There is another angle to the rhetoric of craft, however. Archaeology has interestingly enough occasionally seen craft as a way to articulate its peculiar approach to knowledge production; anthropology has also made use of this metaphor.  Movements like Punk Archaeology embrace the DIY movement’s efforts to resist the commodification of both knowledge itself and experience or process of knowledge production.  In contrast to claims that these perspectives are “under theorized” DIY, punk, craft, and other subversive anti-industrial, anti-institutional, and anti-establishment perspectives tend to derive from the most highly theorized corners of the discipline.  There is, of course, an element of dissimulation here. By embracing craft, punk, “doing” and “making” scholars intentionally create a dichotomy between those who produce things and those who, for lack of a better word, “think”.  The former becomes the mantle for active resistance to institutional expectations; the latter, passive, quiet acquiescence.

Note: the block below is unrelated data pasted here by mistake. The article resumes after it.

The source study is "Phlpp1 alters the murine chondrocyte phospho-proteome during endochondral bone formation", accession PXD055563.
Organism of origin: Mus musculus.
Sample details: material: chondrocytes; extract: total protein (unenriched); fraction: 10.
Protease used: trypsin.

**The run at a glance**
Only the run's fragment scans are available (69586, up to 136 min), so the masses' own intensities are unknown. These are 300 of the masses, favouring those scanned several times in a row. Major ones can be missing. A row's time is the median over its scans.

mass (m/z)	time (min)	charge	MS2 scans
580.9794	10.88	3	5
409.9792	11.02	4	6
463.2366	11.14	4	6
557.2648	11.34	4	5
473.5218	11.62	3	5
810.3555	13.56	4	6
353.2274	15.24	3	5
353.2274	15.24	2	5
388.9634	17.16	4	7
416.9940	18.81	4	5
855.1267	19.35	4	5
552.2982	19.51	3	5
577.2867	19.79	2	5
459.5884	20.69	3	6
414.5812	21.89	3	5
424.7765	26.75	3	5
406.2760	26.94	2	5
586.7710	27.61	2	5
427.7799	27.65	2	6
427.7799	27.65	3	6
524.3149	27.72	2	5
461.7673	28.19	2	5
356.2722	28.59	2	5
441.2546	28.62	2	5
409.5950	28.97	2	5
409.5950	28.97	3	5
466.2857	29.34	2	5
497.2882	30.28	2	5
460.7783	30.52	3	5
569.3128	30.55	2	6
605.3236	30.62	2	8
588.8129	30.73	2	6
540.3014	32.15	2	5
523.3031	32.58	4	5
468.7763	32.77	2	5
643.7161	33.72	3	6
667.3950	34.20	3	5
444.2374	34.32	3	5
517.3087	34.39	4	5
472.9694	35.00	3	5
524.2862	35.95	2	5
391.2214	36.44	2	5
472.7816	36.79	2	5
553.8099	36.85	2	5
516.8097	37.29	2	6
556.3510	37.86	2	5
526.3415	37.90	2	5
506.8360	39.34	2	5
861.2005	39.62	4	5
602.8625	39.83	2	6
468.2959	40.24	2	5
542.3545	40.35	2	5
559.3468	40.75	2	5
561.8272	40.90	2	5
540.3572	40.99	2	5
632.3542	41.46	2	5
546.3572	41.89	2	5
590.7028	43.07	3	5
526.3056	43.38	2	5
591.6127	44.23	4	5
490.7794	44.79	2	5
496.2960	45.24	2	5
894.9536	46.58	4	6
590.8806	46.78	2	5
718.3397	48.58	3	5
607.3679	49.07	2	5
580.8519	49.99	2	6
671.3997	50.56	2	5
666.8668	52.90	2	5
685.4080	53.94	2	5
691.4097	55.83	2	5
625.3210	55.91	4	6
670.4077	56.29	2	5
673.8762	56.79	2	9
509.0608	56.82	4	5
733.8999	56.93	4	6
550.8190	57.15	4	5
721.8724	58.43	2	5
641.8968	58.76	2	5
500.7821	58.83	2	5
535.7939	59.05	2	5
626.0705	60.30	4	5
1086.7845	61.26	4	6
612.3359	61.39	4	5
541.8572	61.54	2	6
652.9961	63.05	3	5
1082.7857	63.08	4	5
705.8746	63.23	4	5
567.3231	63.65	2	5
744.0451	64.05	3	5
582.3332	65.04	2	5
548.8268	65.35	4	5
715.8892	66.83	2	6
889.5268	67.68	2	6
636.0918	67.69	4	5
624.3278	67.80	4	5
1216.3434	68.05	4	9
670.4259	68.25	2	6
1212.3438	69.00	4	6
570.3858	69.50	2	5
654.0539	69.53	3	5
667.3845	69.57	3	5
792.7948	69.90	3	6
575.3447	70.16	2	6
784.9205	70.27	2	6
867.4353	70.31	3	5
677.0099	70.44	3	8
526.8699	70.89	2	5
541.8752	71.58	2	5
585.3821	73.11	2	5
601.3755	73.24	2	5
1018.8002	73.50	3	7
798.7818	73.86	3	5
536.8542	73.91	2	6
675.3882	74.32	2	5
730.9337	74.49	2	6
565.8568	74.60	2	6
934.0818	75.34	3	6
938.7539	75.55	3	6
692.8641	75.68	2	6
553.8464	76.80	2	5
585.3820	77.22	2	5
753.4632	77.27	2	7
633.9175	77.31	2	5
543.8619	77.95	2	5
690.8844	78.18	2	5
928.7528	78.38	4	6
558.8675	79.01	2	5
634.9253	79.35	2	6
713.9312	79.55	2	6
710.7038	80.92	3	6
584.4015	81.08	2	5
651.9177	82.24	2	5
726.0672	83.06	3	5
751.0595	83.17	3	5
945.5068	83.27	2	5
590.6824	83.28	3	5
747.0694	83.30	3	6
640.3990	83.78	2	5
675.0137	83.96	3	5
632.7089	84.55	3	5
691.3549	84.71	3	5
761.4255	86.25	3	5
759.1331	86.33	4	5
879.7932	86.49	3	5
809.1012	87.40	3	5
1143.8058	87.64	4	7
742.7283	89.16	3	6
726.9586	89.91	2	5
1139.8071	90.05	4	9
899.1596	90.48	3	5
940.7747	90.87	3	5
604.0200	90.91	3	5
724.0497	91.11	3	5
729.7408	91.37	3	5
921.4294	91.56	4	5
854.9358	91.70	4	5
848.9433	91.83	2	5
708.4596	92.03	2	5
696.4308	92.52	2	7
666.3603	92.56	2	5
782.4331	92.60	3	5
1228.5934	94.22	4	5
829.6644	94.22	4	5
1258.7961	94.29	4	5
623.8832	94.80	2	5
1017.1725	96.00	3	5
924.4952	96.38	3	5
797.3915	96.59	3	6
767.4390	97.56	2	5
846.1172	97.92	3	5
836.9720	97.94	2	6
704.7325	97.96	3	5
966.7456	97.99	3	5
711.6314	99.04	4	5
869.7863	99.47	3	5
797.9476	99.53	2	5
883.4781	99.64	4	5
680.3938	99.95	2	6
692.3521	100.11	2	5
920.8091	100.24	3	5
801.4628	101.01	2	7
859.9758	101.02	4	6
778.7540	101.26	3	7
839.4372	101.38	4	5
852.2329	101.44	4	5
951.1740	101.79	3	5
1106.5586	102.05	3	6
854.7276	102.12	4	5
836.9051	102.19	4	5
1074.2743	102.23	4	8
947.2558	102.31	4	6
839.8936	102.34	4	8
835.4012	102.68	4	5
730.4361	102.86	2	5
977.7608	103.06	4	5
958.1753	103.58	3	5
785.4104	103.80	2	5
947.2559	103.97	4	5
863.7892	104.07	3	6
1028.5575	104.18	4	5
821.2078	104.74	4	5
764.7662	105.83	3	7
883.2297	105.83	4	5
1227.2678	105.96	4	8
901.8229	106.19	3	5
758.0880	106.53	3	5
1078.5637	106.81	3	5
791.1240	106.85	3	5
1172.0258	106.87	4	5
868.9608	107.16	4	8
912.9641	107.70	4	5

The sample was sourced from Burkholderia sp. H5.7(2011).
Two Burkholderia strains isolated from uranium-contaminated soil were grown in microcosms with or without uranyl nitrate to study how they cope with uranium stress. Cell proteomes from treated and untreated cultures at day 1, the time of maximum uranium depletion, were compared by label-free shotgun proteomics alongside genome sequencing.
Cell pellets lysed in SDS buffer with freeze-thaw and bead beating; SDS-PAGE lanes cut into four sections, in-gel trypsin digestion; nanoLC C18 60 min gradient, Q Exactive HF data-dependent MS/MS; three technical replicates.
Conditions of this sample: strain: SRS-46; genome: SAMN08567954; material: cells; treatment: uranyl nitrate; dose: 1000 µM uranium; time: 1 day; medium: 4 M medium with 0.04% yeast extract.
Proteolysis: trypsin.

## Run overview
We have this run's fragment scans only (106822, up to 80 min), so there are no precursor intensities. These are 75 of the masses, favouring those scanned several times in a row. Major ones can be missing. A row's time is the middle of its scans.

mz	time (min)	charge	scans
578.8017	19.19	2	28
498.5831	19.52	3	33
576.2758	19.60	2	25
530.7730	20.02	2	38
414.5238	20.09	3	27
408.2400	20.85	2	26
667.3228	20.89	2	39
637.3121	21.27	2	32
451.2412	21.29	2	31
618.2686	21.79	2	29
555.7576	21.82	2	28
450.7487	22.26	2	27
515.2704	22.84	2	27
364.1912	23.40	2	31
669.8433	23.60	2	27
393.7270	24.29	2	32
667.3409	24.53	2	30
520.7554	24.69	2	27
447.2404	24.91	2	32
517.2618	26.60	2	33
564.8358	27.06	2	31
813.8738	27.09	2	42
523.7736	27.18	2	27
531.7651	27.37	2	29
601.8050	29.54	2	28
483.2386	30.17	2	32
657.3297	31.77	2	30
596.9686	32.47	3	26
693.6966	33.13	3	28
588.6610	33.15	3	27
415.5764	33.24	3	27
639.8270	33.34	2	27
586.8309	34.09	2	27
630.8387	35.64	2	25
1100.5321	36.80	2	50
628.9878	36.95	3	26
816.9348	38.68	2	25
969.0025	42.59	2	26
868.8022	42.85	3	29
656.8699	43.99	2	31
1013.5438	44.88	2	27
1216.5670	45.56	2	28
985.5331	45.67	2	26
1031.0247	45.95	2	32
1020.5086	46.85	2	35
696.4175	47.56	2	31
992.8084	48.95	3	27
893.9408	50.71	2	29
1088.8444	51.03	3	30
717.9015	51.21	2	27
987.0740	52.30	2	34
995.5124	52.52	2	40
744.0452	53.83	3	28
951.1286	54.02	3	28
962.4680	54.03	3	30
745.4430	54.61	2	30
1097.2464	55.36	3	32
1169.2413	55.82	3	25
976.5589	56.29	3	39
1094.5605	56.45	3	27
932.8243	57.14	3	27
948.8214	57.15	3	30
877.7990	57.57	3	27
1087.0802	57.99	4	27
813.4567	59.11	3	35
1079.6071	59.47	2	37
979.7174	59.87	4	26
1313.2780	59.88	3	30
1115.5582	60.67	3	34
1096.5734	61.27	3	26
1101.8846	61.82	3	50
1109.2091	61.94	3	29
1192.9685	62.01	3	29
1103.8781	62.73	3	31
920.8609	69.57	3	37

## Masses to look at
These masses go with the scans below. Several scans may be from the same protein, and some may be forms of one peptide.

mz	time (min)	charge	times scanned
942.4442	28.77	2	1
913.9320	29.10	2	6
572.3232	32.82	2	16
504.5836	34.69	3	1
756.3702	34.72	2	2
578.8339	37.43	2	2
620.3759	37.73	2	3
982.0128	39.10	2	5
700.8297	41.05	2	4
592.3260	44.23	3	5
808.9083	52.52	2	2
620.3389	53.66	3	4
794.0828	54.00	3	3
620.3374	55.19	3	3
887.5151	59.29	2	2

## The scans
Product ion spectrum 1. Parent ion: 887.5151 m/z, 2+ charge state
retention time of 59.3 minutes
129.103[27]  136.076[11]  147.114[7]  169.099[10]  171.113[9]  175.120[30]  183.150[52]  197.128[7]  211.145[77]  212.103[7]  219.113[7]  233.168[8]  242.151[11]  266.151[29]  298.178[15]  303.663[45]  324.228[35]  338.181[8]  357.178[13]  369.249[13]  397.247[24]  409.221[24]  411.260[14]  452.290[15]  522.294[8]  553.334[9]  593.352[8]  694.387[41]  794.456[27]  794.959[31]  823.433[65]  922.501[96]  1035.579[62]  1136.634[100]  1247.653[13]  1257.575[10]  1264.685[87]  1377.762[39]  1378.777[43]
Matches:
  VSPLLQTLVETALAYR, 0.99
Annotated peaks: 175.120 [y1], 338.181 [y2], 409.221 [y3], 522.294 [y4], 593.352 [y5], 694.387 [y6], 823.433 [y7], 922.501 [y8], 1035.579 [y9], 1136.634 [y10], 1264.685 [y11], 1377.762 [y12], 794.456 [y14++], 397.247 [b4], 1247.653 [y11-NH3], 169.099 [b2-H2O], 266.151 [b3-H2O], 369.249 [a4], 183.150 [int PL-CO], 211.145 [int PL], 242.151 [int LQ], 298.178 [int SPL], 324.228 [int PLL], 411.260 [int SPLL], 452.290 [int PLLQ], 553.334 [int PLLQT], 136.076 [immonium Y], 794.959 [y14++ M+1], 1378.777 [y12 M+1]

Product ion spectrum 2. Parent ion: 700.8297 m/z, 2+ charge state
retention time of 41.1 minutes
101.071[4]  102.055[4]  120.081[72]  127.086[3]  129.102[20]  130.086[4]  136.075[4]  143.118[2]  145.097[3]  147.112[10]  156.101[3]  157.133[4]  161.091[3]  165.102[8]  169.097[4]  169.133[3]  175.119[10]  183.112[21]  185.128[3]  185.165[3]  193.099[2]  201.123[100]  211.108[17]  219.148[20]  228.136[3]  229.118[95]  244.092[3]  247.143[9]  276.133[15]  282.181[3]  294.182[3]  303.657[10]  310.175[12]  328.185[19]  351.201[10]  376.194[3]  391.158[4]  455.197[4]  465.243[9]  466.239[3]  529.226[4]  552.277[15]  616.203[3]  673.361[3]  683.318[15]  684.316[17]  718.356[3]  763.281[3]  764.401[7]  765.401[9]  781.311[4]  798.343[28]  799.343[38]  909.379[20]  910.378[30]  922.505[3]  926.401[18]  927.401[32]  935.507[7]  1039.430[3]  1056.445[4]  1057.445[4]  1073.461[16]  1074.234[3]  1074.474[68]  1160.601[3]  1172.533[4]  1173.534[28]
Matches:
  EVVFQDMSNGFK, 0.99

The willingness to structure the debate in this way, demonstrates a certain sophistication in how a certain group of digital humanists (or at least their caricatures) are willing to articulate their craft theoretically.  Moreover, it provides a useful case study for how our efforts to articulate assumptions about knowledge production implies attitudes toward social organization, access to expertise, and ultimately the structure of the academy, the classroom, and the lab.